UK: Simon Armitage’s poem on the queen’s death: Laureateship in opposition to poetry

The death of Queen Elizabeth II revealed much about the state of the British bourgeoisie’s institutions. It also shed light on their impact on cultural life.

Artists have been fawning over the late monarch in an uncritical way that speaks badly for the general artistic climate. It says something that novelty Irish pop siblings Jedward stood heads above the crowd of “serious artistes” for bravely speaking out against “British imperialism” and calling for an end to the monarchy.

Simon Armitage [Photo by Paul Hudson / CC BY 4.0]

The limitations of court-sanctioned roles are seen in the work of the current Poet Laureate, Simon Armitage, a talented writer. His “Floral Tribute,” on Elizabeth’s death, demonstrates, unsurprisingly, that no one with an ounce of artistic integrity should ever accept such a role—no matter how they try and justify doing so to themselves.

Previously a life appointment, the position of Poet Laureate has been a 10-year tenure since 1999. Remuneration is an honorarium of around £6,000 a year and 720 bottles of sherry over the duration. There is no requirement to produce poems on the royal family, but there remains an expectation that national occasions will be marked.

Armitage had written “about a dozen laureate poems” before his first royal piece. He was appointed in 2019. After working as a probation officer, he has held various academic posts teaching creative writing and as Professor of Poetry at Oxford and Leeds. He is a good critic and advocate of poetry and access to literature, which he is evidently trying to use his Laureateship to advance. He is spending a week each year of his tenure touring selected libraries, giving a poetry reading, sometimes introducing a local guest poet, and trying “to involve communities where English might not be the first language.”

Most of his “laureate poems” show similar, healthy impulses. Armitage has written frequently of science and nature, produced pieces for the bicentenary of John Keats’s death, and inaugurated a new orchestral rehearsal venue.

He is a generally sympathetic and liberal writer. This comes across well in lyrics responding to Covid-19, commissioned by the Huddersfield Choral Society from their choristers’ experiences. “The Song Thrush and the Mountain Ash,” set to music by composer Daniel Kildane, is poignant:

She said she liked

the flowers I sent

but wondered why

they had no scent,

and why the food

had lost its taste,

and why the nurse

had covered her face?

But the conformism of Armitage’s royal poems strips away their artistic merit. His first royal poem followed Prince Philip’s death. “The Patriarchs – An Elegy” portrayed a noble self-sacrifice alongside his spouse:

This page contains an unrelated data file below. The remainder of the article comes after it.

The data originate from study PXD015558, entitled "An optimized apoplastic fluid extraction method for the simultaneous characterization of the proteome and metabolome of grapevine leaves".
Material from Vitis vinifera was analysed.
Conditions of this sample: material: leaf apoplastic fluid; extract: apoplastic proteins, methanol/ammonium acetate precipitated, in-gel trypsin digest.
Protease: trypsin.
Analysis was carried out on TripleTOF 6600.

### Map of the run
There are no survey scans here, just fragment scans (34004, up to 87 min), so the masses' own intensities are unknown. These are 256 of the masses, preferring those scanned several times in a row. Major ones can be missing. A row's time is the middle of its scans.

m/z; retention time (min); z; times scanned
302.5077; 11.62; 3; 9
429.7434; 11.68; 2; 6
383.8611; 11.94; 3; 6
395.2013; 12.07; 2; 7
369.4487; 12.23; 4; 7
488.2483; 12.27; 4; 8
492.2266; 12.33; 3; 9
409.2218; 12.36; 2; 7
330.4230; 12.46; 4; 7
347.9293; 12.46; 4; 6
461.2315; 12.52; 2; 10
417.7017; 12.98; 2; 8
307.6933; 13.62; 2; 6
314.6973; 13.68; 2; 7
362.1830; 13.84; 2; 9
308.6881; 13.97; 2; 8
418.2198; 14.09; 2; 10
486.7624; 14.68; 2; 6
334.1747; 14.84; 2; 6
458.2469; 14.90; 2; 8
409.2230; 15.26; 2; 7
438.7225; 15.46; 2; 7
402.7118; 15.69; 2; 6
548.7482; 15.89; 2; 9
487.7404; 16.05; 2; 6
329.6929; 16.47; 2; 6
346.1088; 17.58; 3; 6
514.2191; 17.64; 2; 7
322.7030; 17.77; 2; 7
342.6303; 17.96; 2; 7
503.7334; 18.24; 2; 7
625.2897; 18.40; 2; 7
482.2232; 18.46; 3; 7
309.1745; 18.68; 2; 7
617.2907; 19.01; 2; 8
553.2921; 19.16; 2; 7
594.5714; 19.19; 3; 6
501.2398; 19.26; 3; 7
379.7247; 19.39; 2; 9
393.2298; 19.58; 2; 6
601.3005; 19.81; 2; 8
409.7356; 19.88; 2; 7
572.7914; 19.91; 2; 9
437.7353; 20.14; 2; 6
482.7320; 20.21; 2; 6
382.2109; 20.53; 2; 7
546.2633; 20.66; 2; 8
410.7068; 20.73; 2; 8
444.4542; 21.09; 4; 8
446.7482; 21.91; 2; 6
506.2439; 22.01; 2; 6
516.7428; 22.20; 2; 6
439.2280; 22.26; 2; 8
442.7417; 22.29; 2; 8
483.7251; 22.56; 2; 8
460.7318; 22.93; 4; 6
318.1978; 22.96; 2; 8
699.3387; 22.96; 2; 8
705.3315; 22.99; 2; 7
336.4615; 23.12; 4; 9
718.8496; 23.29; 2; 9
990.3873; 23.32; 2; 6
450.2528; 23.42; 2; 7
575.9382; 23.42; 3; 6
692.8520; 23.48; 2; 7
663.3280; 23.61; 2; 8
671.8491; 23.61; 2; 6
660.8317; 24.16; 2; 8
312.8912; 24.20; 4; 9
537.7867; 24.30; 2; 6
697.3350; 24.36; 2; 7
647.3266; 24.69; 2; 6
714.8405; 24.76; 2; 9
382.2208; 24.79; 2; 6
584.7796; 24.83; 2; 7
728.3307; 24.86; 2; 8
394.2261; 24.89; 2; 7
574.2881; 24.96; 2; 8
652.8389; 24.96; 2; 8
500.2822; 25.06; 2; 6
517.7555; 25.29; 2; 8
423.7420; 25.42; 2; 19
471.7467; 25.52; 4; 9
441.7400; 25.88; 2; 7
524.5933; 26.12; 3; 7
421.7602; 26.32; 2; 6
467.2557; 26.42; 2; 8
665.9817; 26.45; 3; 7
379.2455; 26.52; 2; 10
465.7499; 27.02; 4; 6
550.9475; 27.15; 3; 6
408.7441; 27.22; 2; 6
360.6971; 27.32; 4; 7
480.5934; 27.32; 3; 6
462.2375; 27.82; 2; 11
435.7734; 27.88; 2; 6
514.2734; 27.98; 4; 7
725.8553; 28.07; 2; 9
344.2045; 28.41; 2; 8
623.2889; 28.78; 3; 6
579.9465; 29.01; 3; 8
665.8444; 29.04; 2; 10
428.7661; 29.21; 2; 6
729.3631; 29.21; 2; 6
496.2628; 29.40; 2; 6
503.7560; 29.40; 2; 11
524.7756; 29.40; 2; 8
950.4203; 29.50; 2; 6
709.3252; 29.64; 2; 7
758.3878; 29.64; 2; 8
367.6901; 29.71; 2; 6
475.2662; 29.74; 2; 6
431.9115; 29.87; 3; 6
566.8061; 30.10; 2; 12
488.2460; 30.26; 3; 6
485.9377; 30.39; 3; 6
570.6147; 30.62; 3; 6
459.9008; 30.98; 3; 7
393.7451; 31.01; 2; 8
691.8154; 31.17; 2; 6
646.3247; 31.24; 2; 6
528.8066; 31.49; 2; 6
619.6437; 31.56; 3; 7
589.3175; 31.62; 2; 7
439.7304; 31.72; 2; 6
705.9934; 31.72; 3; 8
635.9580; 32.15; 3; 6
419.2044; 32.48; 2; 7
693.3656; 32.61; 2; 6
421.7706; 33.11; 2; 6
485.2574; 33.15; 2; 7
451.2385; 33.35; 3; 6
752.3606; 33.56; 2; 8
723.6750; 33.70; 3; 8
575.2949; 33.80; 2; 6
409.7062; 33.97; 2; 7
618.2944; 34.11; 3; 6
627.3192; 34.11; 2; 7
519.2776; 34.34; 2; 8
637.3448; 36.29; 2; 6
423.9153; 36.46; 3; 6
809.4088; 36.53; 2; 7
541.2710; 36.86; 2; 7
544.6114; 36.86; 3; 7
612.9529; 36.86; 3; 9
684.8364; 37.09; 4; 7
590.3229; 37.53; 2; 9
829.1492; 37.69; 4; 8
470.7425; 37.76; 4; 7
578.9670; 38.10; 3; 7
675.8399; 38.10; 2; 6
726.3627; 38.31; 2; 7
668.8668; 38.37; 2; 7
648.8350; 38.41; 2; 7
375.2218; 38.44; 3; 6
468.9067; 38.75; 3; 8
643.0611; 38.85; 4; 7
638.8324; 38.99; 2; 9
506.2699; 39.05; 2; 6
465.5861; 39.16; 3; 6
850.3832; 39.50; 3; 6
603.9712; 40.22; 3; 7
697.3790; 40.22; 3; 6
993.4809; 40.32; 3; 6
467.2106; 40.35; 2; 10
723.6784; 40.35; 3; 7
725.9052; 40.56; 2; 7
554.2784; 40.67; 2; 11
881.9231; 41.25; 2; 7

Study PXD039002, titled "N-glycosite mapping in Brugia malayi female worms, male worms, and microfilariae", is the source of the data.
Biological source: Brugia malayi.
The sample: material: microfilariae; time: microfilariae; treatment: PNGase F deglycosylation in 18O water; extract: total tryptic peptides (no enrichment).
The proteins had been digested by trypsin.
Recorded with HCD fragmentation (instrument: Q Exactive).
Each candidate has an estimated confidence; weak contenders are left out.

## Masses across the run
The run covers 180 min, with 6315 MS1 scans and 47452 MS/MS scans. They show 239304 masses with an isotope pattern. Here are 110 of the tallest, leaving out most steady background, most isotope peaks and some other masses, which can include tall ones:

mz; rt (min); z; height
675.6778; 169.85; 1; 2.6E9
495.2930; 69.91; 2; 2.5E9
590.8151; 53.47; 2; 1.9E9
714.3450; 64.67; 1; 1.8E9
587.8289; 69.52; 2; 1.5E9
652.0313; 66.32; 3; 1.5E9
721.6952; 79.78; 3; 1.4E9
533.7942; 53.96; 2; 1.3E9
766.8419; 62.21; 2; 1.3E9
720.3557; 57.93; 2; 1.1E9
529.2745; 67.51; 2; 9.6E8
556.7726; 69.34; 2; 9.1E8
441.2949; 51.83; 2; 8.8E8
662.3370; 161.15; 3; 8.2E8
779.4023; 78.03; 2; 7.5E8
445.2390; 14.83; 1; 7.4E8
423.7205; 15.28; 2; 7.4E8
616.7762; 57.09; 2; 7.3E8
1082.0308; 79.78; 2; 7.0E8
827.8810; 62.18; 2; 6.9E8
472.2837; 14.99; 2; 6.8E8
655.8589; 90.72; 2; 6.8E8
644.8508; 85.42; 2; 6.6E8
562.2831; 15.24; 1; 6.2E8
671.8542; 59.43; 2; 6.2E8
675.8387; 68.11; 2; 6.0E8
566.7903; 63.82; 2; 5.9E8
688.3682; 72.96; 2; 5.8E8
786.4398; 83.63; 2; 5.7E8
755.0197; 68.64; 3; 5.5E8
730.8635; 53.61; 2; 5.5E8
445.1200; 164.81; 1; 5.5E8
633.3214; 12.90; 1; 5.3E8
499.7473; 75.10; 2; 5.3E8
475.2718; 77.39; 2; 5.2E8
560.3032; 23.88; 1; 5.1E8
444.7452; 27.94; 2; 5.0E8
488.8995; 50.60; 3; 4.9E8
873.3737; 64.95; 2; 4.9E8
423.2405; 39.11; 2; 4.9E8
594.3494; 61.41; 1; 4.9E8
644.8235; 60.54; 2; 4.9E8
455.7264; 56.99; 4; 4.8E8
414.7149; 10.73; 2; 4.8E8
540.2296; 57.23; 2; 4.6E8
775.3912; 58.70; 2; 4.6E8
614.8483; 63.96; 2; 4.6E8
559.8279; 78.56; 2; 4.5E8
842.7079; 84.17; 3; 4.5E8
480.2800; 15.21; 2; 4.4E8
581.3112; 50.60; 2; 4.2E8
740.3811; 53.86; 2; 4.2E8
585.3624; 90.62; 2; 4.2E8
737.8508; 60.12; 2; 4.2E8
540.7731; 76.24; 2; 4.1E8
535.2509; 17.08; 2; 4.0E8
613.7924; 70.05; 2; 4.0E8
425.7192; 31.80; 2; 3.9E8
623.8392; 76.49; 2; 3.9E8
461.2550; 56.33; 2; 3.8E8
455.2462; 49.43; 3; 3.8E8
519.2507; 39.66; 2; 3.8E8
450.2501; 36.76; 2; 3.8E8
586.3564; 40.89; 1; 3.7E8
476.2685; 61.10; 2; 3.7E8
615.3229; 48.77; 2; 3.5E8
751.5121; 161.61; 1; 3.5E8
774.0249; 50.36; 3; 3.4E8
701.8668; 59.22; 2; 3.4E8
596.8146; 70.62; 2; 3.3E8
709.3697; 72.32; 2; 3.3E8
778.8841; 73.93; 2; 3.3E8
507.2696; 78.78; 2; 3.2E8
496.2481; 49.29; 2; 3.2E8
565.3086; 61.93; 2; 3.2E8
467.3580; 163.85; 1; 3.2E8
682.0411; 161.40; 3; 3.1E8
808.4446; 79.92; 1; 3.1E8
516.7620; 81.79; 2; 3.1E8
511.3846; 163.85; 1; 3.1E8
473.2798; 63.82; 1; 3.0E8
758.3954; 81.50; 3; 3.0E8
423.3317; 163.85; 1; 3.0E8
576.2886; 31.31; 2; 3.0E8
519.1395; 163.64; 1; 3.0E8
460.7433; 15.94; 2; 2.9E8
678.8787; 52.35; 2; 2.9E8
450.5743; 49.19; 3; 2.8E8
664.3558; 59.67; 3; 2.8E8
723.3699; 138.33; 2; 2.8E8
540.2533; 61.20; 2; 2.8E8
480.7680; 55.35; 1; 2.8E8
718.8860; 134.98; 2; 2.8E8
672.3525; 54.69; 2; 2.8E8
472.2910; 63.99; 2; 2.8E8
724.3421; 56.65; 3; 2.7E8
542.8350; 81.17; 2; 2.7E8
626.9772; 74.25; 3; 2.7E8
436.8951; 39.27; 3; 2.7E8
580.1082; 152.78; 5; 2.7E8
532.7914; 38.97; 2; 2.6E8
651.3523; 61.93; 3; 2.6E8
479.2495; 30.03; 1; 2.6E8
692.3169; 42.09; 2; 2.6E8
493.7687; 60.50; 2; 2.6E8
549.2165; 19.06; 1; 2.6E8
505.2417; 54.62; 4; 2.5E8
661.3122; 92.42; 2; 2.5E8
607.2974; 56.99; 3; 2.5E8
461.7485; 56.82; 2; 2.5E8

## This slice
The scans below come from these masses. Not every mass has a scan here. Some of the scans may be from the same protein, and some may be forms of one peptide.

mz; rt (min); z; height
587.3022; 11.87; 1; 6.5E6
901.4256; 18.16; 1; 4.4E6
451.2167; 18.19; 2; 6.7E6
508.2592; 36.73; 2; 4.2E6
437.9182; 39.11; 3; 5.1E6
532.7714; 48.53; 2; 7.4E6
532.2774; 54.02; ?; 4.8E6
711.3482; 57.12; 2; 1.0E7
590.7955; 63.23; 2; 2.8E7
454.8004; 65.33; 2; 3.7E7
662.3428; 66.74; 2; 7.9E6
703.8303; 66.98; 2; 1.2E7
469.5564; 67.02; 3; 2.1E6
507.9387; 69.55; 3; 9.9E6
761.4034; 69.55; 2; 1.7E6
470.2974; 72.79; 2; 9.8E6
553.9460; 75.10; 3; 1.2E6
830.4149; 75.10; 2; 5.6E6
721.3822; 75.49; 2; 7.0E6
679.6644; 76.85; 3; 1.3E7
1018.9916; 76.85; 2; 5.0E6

Husbands to duty, they unrolled their plans

across billiard tables and vehicle bonnets,

regrouped at breakfast. What their secrets were

was everyone’s guess and nobody’s business.

The jubilee poem “Queenhood” again reiterated official presentations of Elizabeth as a noble individual, able through personal sacrifice and heroic acceptance of duty to stand above the realities of the class structures she embodied: “A priceless freight for a young woman to bear, / but, draped and adorned, a monarch walks forward / into the sideways weather of oncoming years.”

The more he embraces this position, the worse the writing:

Queenhood: it is law and lore, the dream life

and the documentary, a truthful fantasy.

For generations we will not know such majesty.

His “Floral Tribute” to the queen on her death is a double acrostic, the first letter of each of its lines spelling “Elizabeth” twice. Armitage has described this as a “problem to which the poem becomes a solution,” enabling him to “stretch [his] imagination” and “encode” Elizabeth’s name, connecting it with the “little signs and signals” of poetry of Elizabeth I’s age (1558-1603). That sounds a little desperate.

The technical accomplishment, and use of that conceit, cannot disguise that the poem is an uncritical acceptance of how the queen was represented. Armitage calls his lily/poem “a token of thanks.”

What results, among some good lines, are banalities driven by the official message he is conveying: “A promise made and kept for life – that was your gift,” and, “The country loaded its whole self into your slender hands, / Hands that can rest, now, relieved of a century’s weight.” This is embarrassing.